The Ethics of Regulation: The Local Health Care IRB

Before A2Ethics talked with Darlene Wahlberg, an IRB administrator for St. Joseph Mercy Health Care System, we had to get her informed consent. We thought it meant getting her to talk with us about her responsibility for managing and documenting the work of one of St. Joseph Mercy's Institutional Review Boards. Institutional Review Boards, more commonly known as IRBs, have been part of the structure of health care and foundations of medical ethics for forty years. They are designed to ensure that research conducted by health care professionals in their organizations protects the welfare and rights of the people being studied. Among the principles protected are justice and informed consent.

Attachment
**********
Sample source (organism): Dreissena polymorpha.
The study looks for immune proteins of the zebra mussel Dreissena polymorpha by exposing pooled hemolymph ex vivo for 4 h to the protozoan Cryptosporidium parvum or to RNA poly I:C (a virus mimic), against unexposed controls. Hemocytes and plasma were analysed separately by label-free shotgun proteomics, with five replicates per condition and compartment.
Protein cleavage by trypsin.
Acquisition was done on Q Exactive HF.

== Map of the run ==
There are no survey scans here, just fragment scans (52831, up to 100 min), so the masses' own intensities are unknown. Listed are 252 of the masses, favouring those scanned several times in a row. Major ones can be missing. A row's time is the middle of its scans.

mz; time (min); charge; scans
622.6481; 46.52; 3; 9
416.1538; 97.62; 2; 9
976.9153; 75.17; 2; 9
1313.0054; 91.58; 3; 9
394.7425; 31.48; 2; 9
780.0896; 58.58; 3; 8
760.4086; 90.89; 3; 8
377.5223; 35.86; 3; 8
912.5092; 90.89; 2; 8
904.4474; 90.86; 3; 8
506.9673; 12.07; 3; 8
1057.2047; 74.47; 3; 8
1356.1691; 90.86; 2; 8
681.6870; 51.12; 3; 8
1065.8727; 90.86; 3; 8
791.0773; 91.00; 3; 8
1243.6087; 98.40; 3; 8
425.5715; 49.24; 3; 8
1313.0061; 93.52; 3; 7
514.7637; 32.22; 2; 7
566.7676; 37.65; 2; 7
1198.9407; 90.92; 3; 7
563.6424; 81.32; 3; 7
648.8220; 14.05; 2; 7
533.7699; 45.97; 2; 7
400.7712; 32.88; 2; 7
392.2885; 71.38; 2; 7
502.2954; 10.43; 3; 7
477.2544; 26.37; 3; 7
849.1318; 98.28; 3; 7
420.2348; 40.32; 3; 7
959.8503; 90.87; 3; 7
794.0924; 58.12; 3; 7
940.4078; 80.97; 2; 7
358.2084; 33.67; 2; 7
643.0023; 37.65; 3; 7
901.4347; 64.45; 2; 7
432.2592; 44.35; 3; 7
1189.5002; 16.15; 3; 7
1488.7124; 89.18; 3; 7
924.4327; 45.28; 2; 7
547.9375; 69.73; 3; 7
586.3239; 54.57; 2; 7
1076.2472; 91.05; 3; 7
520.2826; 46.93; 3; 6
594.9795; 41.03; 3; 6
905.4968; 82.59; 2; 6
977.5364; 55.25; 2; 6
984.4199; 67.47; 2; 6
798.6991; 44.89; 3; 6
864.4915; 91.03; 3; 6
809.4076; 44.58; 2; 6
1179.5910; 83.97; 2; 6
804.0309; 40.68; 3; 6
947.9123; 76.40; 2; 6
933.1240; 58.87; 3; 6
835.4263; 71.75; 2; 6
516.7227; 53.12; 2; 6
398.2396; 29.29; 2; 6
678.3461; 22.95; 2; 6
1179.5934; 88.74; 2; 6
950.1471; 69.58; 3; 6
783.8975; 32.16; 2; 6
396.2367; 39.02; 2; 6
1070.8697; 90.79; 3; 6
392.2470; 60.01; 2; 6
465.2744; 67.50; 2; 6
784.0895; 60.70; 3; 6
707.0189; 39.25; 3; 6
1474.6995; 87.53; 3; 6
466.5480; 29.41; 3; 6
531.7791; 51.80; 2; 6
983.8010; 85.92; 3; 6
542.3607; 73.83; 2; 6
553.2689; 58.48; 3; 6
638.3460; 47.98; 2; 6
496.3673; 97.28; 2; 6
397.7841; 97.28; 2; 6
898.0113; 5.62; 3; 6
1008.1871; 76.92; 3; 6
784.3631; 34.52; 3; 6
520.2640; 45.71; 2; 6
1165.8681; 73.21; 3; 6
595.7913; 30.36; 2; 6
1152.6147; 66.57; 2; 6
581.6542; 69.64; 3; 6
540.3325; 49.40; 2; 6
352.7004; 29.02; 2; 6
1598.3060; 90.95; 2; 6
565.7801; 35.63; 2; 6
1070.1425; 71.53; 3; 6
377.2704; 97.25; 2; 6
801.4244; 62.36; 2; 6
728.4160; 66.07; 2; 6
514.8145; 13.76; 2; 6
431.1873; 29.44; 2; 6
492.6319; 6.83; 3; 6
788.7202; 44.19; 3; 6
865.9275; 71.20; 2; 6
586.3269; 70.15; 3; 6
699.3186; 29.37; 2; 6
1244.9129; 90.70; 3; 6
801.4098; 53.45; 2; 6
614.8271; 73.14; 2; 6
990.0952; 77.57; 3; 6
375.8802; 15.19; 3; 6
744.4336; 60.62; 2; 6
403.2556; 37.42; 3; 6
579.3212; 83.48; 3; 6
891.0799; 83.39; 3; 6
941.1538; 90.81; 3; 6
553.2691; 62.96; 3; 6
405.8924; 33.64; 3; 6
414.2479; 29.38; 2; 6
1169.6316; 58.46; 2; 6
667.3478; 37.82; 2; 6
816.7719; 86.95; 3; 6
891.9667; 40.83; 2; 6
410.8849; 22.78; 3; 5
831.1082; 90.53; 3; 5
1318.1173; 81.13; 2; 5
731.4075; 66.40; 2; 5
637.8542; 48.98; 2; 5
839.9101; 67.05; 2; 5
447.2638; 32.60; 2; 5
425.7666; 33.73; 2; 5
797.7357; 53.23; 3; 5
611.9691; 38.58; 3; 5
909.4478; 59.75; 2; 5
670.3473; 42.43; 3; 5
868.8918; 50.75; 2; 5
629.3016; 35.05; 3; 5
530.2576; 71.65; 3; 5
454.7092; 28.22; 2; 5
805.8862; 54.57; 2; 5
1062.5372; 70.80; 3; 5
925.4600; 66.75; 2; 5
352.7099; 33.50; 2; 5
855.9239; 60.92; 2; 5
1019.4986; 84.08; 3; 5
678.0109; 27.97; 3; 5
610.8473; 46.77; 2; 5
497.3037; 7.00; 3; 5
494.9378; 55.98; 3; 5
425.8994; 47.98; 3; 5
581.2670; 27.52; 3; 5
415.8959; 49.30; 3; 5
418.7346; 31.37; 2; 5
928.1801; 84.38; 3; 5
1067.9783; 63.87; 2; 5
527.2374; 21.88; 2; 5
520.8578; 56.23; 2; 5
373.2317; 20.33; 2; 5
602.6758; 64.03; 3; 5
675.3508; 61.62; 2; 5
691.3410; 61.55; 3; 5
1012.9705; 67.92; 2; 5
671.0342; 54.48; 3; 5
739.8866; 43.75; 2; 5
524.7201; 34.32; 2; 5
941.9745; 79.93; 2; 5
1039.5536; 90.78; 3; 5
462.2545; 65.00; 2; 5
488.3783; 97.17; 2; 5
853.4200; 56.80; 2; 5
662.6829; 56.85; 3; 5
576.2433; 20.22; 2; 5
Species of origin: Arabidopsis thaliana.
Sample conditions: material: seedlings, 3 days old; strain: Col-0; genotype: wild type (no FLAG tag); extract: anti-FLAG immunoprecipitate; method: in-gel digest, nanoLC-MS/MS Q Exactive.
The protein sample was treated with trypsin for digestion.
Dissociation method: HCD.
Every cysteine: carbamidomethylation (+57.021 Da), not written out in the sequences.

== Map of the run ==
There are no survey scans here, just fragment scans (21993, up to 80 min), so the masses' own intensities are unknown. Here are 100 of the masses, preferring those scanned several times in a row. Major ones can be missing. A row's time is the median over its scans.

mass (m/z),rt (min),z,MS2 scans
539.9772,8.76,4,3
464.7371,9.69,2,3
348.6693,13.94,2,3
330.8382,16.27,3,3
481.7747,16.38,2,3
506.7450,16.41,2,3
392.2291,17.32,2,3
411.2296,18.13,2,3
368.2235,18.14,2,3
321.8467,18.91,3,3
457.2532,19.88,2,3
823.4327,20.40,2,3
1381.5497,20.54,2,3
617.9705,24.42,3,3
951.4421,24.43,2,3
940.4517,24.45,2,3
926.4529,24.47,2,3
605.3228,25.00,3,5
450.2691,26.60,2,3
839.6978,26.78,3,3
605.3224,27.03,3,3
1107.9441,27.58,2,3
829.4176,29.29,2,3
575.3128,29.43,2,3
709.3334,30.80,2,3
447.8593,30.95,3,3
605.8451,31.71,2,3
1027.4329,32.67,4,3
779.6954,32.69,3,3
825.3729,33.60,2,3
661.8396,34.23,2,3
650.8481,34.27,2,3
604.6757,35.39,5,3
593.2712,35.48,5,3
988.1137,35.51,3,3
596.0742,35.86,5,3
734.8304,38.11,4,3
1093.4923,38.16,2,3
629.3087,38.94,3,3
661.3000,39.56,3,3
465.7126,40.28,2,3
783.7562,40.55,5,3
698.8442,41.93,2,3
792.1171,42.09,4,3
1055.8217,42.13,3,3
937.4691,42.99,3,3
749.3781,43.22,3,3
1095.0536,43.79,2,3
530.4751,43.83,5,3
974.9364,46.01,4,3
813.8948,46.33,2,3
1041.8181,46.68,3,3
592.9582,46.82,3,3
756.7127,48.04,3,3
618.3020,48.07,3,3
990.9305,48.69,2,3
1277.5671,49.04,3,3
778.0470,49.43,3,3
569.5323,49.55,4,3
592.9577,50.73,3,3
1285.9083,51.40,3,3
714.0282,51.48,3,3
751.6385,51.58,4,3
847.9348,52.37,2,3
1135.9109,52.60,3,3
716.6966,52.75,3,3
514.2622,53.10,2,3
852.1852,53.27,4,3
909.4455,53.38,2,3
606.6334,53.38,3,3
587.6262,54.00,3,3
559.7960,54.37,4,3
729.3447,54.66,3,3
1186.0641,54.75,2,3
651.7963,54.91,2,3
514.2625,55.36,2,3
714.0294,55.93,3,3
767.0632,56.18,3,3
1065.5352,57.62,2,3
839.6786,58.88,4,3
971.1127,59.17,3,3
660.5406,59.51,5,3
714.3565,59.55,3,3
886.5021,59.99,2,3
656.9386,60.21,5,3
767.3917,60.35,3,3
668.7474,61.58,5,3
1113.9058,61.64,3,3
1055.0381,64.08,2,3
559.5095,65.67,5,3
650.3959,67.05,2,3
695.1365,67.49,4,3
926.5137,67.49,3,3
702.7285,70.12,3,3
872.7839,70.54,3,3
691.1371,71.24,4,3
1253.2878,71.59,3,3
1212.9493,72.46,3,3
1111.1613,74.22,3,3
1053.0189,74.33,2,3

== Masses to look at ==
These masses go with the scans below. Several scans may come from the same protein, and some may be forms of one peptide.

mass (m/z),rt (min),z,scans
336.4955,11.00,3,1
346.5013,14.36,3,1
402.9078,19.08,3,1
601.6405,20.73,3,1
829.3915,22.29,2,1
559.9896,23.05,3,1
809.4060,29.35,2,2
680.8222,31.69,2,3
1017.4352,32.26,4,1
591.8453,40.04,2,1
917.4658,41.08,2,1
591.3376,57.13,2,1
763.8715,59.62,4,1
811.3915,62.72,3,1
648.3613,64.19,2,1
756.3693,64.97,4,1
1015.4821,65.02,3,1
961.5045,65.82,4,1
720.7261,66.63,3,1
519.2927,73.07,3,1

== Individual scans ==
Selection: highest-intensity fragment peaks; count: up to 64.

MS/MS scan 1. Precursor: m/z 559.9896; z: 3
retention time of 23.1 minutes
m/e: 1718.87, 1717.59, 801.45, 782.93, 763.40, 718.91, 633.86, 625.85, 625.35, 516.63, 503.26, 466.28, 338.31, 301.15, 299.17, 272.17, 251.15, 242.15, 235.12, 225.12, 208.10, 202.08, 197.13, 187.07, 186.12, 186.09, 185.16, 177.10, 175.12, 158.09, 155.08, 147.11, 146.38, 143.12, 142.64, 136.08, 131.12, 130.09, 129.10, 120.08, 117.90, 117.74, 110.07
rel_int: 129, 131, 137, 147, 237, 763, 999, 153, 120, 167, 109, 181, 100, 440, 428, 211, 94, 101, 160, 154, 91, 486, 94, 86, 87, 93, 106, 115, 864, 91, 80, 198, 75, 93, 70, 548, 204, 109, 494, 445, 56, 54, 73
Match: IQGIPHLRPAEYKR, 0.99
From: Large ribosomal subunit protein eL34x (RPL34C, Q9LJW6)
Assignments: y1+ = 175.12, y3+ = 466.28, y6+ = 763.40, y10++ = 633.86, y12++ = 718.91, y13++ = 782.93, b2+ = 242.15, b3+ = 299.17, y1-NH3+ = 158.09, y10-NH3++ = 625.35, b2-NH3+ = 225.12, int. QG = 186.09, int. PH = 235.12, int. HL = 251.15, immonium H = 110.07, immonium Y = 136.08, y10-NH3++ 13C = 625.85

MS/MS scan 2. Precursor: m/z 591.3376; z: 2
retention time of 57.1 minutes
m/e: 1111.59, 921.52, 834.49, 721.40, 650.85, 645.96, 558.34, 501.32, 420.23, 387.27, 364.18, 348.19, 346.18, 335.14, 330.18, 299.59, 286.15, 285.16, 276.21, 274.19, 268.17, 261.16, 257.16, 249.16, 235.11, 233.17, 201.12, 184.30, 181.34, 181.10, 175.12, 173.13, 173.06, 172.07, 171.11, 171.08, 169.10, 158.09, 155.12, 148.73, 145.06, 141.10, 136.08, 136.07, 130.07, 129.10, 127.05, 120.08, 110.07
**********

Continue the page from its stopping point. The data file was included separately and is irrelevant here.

Like many other regulatory-based organizations, IRBs were formed to prevent abuses: in this instance, abuses that were so appalling we need only mention place names to elicit recognition: Auschwitz and Dachau. And closer to home in the United States: Tuskegee and Willowbrook.  

We now know that informed consent is one of many principles and practices that IRBs are committed to protect and regulate. Yet, in a time when the ethics of regulation itself is hotly debated across professions and institutions from health care to finance, critiques of IRB regulation are growing. Darlene gives us a thorough appreciation for the ethics work of one IRB in our area, and at the same time offers us some practical ways to learn about efforts to improve and reform IRBs too.